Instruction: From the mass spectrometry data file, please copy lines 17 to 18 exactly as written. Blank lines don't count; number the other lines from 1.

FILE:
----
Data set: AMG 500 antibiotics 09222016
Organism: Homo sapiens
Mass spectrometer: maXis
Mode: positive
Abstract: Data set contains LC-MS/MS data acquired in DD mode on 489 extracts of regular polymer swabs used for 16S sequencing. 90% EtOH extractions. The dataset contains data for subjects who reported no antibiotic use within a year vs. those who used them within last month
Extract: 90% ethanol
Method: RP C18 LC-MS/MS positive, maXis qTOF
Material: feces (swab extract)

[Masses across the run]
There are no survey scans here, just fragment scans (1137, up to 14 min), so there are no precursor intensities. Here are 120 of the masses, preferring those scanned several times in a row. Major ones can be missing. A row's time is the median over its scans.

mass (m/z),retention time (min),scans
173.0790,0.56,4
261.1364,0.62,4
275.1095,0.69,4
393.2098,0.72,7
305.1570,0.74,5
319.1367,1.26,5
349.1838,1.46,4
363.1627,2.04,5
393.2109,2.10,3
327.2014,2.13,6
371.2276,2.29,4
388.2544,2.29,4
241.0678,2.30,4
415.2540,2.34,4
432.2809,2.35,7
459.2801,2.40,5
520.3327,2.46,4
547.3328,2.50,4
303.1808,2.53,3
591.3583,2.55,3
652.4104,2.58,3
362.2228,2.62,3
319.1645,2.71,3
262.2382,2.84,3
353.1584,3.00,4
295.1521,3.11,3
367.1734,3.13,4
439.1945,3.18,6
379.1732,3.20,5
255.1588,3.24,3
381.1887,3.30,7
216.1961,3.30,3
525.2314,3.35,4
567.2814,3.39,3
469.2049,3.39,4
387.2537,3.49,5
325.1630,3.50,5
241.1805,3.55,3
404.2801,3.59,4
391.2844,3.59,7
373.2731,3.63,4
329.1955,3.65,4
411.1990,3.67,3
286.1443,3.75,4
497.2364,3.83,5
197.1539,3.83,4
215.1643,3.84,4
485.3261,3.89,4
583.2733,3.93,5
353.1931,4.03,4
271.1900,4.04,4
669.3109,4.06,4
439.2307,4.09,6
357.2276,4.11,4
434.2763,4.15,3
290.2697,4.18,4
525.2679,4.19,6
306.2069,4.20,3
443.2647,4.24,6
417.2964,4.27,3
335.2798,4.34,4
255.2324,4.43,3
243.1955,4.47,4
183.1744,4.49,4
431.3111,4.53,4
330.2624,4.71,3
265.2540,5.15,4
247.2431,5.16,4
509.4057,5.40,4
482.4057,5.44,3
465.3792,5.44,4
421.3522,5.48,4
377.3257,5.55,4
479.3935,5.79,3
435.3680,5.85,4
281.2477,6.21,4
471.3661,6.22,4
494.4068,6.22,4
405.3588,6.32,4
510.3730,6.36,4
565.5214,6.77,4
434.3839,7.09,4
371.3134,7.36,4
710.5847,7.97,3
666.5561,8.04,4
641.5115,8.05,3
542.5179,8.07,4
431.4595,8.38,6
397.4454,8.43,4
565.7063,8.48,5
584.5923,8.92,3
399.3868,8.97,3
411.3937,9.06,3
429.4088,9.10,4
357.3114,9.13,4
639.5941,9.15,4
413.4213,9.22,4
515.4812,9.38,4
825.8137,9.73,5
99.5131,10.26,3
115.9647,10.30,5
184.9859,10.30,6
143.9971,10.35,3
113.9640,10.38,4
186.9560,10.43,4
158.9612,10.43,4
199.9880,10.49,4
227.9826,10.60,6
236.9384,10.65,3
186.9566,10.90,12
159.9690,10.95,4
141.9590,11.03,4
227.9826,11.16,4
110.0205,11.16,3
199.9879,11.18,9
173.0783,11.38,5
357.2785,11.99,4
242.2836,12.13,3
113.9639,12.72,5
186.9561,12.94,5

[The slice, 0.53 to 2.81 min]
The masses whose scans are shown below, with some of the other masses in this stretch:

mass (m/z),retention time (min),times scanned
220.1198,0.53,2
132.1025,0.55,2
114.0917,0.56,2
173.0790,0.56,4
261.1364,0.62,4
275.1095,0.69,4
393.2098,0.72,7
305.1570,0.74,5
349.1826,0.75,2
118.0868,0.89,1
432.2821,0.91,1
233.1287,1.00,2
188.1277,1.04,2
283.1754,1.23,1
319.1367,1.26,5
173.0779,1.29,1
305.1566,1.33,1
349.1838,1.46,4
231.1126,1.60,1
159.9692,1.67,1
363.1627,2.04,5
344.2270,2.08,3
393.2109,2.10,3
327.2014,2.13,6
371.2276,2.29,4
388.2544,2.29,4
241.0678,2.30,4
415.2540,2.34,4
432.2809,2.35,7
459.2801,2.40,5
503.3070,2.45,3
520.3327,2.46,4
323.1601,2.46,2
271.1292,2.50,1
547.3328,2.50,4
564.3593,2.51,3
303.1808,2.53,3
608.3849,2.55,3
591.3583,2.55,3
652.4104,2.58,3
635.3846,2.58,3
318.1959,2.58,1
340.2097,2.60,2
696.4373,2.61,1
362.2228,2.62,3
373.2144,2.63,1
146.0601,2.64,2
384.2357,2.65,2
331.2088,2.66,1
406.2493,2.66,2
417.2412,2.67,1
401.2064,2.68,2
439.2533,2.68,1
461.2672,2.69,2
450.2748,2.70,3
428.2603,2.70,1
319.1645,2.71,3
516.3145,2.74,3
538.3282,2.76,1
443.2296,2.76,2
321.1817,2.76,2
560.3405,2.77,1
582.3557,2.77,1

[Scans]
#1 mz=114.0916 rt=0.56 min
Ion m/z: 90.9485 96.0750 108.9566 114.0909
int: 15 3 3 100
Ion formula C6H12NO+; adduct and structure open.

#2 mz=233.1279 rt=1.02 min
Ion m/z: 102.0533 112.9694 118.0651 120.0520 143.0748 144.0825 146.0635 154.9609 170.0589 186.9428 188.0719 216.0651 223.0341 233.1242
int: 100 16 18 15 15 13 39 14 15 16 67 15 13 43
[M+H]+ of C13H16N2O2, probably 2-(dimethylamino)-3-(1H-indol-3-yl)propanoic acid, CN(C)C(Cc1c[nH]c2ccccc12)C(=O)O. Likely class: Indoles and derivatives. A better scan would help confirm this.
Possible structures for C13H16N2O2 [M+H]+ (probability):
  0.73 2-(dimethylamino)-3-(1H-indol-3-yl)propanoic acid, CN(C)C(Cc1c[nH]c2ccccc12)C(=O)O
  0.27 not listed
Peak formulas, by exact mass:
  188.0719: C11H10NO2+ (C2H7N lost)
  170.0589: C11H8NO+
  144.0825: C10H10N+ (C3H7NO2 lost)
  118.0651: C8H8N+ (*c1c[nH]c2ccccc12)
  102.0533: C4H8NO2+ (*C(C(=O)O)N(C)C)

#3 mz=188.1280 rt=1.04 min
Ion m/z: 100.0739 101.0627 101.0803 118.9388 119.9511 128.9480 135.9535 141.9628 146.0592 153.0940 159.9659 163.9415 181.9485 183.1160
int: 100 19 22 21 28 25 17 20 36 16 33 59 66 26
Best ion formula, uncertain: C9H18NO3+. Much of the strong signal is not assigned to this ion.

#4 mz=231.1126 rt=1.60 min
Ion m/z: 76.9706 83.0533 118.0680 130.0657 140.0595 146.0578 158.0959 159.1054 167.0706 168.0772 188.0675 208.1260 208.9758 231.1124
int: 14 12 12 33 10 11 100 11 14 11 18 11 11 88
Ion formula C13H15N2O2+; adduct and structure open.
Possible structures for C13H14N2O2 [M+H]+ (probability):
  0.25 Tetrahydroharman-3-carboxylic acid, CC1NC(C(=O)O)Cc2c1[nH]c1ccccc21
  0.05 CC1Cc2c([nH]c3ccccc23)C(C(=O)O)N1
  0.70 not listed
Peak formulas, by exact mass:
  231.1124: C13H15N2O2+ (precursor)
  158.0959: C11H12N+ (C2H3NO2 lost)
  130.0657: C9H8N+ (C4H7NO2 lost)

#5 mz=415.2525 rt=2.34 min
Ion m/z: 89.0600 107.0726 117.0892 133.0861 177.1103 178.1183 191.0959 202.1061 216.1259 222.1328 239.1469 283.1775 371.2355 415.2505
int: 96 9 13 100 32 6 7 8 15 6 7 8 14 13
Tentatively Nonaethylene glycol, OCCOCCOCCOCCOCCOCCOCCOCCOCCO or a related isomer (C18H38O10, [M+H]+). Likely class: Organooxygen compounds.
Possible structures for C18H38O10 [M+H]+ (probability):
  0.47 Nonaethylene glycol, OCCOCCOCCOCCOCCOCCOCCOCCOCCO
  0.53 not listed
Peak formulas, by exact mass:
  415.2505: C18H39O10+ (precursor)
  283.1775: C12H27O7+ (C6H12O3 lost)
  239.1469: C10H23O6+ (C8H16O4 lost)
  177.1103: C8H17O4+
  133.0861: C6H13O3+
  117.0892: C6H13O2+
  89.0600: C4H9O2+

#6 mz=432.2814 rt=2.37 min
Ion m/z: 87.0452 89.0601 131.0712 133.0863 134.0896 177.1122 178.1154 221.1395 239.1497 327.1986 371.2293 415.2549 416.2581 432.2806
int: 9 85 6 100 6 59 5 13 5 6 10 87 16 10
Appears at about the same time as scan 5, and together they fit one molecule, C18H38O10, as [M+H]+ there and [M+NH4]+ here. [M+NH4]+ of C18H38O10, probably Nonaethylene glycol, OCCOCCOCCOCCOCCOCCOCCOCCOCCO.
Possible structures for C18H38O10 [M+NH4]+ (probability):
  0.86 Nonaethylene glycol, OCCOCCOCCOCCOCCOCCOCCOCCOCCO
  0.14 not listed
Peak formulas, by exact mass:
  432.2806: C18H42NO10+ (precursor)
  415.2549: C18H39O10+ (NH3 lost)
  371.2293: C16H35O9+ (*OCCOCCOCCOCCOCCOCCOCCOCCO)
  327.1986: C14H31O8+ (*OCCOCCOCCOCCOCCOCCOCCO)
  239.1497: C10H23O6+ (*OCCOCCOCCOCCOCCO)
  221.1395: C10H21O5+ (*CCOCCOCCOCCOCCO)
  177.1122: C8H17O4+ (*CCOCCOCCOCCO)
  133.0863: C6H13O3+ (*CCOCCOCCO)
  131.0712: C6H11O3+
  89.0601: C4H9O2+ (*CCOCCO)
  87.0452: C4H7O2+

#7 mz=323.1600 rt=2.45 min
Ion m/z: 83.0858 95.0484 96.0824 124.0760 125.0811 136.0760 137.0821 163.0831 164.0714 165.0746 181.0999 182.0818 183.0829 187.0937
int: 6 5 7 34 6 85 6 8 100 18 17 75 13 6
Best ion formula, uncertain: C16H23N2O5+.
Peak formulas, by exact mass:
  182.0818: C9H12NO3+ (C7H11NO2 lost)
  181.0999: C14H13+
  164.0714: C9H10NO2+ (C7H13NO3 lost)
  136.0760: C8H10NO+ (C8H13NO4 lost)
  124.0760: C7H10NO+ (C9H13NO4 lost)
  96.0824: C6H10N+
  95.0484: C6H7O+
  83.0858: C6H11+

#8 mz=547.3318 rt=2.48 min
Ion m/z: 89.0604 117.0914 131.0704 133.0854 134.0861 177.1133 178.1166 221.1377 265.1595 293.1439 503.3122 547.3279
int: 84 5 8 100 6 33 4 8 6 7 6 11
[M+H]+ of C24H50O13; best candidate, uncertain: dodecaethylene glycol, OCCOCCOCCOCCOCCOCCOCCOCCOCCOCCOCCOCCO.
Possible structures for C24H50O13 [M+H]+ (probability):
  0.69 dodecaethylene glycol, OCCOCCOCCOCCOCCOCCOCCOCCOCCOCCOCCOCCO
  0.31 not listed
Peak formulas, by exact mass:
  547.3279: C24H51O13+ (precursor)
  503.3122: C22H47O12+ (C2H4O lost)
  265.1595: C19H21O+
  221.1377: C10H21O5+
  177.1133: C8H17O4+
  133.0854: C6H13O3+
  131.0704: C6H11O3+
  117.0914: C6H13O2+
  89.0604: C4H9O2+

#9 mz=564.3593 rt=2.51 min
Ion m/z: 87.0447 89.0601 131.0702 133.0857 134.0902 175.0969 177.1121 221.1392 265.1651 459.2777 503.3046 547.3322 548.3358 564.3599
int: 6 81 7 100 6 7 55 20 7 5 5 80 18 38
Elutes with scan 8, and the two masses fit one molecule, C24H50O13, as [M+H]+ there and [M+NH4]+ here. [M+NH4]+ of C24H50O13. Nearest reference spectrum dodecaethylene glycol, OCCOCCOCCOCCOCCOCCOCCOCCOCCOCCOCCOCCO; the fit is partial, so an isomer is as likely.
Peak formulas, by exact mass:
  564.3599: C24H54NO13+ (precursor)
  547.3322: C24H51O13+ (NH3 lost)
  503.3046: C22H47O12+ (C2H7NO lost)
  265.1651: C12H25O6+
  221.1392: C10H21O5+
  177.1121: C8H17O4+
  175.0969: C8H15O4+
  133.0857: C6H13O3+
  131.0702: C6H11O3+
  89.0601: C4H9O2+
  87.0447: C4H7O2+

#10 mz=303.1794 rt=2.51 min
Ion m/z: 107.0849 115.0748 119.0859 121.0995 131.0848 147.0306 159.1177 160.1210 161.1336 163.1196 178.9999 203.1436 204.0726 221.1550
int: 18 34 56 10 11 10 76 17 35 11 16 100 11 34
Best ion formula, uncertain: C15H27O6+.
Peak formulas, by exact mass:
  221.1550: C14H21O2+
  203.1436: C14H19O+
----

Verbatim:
319.1367,1.26,5
349.1838,1.46,4